Federal inspector Keith Stone had been working for the U.S. Mine Safety and Health Administration for less than a year when he was assigned to keep tabs on Massey's Upper Big Branch Mine. His first inspection was in January 2010.
Stone was checking the mine's primary escapeway when he noticed the airflow underground wasn't moving in the direction indicated on Massey's maps.
Stone alerted Upper Big Branch foreman Terry Moore about the problem. With the air going backward in the primary escapeway, Stone warned Moore, miners would have to take a longer route out of the mine if there was a fire or other emergency.
Talking with miners in that section, Stone learned they had complained about the problem to top mine officials Chris Blanchard and Jamie Ferguson. Moore told Stone the air had been reversed for about three weeks. Moore said he had alerted mine superintendent Everett Hager and been told, "not to worry about it."
Stone wrote up the company, alleging "reckless disregard" for worker safety.
Later that day, Stone found air in a separate conveyor belt tunnel was going in the wrong direction. He ordered workers evacuated from the area until the problem was fixed.
Stone told investigators ventilation was always his biggest concern at Upper Big Branch.
"I don't know if the first day set the tone for that, you know, issuing the two [orders]," Stone testified. "And then you do it again and ... A couple other inspectors issue it, so it's just a recurring thing, you know, and it's hard to stay on top of."
Stone was so concerned he went to the ventilation specialists at MSHA's district office in Mount Hope.
"He feared that UBB officials might be engaged in a practice not unheard of in the industry -- that of operators manipulating the air during ventilation inspections in order to have plenty of air in the section being inspected at that time," the McAteer report said. "In effect, air is 'stolen' from sections that are not being inspected."
In response, MSHA district ventilation chief Joe Mackowiak sent a team of inspectors to the mine in March. Each would go to a different section, and they would check air across the mine all at once. Again, they found air in part of the mine was going the wrong way.
MSHA officials who dealt with Upper Big Branch on ventilation issues told investigators the company didn't have enough experienced engineers on staff to address such problems.
"They're trying to use duct tape to fix things instead of engineering. They're not taking the time to look ahead at what they have," said Rich Kline, an assistant district manager for MSHA.
Things got so bad that Mackowiak tried in mid-March to get his old boss, Bill Ross, to help. Ross had retired as MSHA's top ventilation person in Mount Hope and taken a job with Massey.
"He'd asked me on several previous occasions that any time there was a problem to give him a call and he would be more than happy to go to that mine and help," Mackowiak said. "So I called Bill Ross ... and I said there is a problem, here's what it is, low operating air volume on Headgate 22. This is the second time that's happened and it's inexcusable."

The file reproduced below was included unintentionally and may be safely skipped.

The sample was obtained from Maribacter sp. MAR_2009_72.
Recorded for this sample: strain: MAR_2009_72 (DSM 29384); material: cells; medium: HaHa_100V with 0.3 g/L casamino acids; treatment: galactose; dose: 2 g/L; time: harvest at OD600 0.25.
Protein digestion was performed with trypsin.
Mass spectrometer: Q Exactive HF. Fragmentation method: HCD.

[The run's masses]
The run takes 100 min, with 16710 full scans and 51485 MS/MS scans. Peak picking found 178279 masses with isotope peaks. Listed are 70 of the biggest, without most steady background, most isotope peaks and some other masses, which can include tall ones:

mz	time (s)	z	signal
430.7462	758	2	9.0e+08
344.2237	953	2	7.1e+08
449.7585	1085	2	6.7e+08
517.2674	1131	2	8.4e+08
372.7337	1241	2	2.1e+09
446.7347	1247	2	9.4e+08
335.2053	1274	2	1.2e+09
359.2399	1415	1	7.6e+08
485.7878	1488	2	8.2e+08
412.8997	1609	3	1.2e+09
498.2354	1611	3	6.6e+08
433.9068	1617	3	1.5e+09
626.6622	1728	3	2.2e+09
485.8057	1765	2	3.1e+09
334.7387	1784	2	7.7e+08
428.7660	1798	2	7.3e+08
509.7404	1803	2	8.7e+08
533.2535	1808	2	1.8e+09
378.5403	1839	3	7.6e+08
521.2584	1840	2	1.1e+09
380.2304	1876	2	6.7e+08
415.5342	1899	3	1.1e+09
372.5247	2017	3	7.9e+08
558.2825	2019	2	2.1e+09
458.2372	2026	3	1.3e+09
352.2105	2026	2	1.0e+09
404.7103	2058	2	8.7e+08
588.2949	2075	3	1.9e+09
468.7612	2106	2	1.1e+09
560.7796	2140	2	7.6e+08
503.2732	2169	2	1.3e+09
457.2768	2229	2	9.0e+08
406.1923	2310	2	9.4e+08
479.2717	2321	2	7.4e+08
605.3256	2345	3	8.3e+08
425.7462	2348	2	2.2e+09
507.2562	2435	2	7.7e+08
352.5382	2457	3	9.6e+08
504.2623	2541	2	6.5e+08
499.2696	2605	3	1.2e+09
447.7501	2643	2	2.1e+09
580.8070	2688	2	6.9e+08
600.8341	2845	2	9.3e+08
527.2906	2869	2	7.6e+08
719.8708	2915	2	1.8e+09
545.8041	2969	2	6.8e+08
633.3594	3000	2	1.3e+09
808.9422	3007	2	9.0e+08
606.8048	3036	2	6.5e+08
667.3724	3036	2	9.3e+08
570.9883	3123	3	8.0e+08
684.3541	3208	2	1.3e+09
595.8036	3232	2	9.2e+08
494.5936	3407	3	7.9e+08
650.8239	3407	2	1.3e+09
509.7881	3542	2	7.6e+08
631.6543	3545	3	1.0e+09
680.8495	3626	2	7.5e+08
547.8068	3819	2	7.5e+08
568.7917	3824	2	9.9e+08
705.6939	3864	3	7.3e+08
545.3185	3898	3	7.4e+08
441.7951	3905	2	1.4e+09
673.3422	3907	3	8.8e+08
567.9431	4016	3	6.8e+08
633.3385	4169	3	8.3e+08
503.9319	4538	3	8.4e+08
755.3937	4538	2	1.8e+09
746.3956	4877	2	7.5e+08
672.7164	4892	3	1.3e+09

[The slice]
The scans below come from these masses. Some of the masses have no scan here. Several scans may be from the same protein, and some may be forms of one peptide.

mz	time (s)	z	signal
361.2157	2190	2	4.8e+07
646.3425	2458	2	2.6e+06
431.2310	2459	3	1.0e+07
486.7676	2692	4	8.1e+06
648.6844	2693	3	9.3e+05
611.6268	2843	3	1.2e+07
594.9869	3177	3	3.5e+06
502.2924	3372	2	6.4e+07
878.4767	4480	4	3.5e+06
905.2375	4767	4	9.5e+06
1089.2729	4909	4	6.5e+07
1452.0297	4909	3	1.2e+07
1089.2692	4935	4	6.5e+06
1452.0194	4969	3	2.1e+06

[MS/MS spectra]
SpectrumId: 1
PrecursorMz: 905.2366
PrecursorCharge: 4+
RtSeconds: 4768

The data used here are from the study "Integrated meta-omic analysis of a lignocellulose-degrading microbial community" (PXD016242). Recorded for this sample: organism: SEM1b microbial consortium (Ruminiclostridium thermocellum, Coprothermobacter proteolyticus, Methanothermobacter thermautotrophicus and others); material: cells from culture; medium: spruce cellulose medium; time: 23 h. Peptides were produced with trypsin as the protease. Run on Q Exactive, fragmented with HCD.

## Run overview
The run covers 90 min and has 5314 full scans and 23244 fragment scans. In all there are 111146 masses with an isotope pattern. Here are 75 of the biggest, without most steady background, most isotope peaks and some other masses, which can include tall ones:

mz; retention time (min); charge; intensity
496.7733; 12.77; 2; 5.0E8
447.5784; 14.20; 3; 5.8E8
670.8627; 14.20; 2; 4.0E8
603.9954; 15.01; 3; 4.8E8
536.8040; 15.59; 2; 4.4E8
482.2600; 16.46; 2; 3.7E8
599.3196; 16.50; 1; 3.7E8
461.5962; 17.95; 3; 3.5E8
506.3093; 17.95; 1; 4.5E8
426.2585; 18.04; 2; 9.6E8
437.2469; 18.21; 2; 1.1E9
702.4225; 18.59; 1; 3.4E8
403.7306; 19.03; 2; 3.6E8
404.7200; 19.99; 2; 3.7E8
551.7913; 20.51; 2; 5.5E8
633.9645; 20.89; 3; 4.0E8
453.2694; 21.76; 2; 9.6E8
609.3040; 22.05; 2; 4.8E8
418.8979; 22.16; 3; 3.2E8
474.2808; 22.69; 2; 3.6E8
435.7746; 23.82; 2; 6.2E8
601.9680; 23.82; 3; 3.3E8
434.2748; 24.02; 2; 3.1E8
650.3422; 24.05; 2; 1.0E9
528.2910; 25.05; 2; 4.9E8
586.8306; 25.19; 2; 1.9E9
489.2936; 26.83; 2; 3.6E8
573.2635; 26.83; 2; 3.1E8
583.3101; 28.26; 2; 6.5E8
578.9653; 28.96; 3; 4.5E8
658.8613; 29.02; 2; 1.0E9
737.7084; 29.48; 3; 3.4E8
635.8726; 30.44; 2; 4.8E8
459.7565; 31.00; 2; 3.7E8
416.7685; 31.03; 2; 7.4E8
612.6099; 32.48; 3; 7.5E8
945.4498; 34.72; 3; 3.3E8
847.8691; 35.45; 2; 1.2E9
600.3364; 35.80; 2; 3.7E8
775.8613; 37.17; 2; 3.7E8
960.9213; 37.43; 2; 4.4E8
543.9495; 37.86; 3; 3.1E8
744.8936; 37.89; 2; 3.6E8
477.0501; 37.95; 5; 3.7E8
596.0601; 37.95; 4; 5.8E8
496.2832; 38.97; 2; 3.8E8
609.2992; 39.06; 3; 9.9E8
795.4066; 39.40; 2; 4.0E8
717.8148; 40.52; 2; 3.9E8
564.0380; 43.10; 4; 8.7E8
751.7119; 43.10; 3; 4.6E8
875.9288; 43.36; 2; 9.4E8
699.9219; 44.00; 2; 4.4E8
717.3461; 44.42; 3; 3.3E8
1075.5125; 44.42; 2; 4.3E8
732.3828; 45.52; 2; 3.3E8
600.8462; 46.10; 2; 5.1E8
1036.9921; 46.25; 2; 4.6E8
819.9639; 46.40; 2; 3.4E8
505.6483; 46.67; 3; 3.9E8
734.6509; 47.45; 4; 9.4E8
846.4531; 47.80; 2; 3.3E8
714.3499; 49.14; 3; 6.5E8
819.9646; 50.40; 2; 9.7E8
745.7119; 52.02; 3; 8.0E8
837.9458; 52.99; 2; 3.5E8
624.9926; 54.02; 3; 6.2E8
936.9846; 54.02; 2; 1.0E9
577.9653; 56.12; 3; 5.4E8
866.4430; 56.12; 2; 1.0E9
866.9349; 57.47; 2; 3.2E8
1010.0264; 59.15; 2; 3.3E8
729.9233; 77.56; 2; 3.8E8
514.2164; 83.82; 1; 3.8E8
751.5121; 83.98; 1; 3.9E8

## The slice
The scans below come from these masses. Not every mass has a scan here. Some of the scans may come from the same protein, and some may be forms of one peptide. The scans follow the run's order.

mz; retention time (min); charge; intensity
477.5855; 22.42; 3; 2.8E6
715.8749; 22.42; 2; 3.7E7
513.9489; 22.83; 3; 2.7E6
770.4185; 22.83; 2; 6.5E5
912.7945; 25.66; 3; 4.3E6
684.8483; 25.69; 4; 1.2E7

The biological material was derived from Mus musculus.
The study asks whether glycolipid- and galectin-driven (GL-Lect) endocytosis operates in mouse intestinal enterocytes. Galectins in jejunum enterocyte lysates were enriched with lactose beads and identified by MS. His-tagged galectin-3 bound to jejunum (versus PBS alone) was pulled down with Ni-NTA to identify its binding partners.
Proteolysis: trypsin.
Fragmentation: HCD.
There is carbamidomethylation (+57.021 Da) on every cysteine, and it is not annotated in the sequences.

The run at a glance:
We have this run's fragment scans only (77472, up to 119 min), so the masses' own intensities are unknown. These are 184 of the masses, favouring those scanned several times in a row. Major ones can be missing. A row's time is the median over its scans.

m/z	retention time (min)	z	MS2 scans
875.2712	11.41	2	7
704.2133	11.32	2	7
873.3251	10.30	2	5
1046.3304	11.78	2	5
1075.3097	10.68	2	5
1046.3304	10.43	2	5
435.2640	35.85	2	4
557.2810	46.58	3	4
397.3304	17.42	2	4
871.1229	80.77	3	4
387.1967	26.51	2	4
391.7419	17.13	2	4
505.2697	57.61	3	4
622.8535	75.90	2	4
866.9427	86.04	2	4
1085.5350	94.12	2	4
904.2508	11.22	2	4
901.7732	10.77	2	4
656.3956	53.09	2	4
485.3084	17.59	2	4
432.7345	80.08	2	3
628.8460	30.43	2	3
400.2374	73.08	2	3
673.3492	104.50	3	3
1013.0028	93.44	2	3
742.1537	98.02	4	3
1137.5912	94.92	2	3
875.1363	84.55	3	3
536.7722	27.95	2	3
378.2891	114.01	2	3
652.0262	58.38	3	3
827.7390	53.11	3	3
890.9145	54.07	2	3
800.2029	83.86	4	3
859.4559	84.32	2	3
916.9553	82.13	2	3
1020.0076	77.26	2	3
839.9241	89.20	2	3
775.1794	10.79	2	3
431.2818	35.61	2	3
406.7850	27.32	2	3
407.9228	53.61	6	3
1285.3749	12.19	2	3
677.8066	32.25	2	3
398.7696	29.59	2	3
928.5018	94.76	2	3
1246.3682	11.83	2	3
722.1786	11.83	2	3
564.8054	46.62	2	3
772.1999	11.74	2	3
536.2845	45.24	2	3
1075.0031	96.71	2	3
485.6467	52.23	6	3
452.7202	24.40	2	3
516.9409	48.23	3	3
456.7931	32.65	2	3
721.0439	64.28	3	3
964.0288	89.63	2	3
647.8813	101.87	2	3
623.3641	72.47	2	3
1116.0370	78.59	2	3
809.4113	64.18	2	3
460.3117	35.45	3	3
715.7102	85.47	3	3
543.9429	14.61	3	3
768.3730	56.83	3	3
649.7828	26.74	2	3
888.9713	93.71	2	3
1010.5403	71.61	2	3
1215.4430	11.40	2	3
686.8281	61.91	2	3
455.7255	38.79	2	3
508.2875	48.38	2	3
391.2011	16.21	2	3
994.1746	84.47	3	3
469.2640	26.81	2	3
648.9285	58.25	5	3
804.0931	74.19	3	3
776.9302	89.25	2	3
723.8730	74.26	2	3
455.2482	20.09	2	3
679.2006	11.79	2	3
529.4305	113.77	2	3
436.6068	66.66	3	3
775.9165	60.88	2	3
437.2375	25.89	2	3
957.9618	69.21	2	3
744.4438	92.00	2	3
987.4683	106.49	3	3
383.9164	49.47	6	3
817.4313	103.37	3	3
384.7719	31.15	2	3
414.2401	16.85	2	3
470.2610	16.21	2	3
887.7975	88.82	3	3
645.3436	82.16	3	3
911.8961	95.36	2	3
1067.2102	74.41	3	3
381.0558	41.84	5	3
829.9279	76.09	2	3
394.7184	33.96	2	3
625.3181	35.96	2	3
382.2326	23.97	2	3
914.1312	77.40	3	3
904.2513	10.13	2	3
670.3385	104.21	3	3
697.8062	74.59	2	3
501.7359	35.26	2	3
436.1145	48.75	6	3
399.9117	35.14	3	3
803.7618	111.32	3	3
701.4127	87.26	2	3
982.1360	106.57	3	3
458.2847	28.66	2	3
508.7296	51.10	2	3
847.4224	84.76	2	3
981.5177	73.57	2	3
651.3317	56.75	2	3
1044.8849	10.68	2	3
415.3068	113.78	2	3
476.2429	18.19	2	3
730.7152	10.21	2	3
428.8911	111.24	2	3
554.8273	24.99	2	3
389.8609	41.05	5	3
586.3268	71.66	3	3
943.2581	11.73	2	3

Mackowiak told investigators that Ross said he'd love to go work on the problems at Upper Big branch, but that Massey's Chris Blanchard, the president of Performance Coal, wouldn't let him.
At Ross' request, Mackowiak emailed a higher-ranking Massey official, corporate Vice President Chris Adkins, to ask for Ross' assistance.
"Low air on the headgate section again, despite last week's shut down," Mackowiak wrote to Adkins on March 16. "I called Bill Ross and he is on another project right now. I think they could use some help."
Asked about his email to Adkins, Mackowiak told investigators, "I wanted to ... elevate this issue from a mine level to a corporate level to where someone would respond to this appropriately, because the second time I have ... low operating air volume on a section is inexcusable."
Mackowiak told investigators he never heard back from Adkins.
Adkins is among at least 17 top Massey officials, including former CEO Don Blankenship, who invoked their 5th Amendment right and refused to answer questions about the disaster.
Mackowiak said Massey officials never undertook an effort to do a holistic repair of the troubled Upper Big Branch ventilation system.
"As an inspector would find issues in the mine, and they would issue ventilations or citations and orders, the company would react to that with generally a plan change, but you would only see a small component of it, whatever was necessary to abate that condition and then move on," Mackowiak testified. "And that was done a myriad of times."
After the disaster, Massey officials blamed MSHA for ventilation problems at the mine, saying federal inspectors forced the company to make changes Massey's engineers disagreed with.
McAteer's report said his team found no records to support Massey's claims.
Two years before the Upper Big Branch Mine blew up, miner Nathaniel Jeter complained to Performance Coal Co. President Chris Blanchard about the condition of the mine's track-mounted rock-dusting machine.
"I said to him, 'Well, when are they going to get that track duster fixed?'" Jeter told investigators. "He said, 'Track duster? I didn't know we had a track duster.'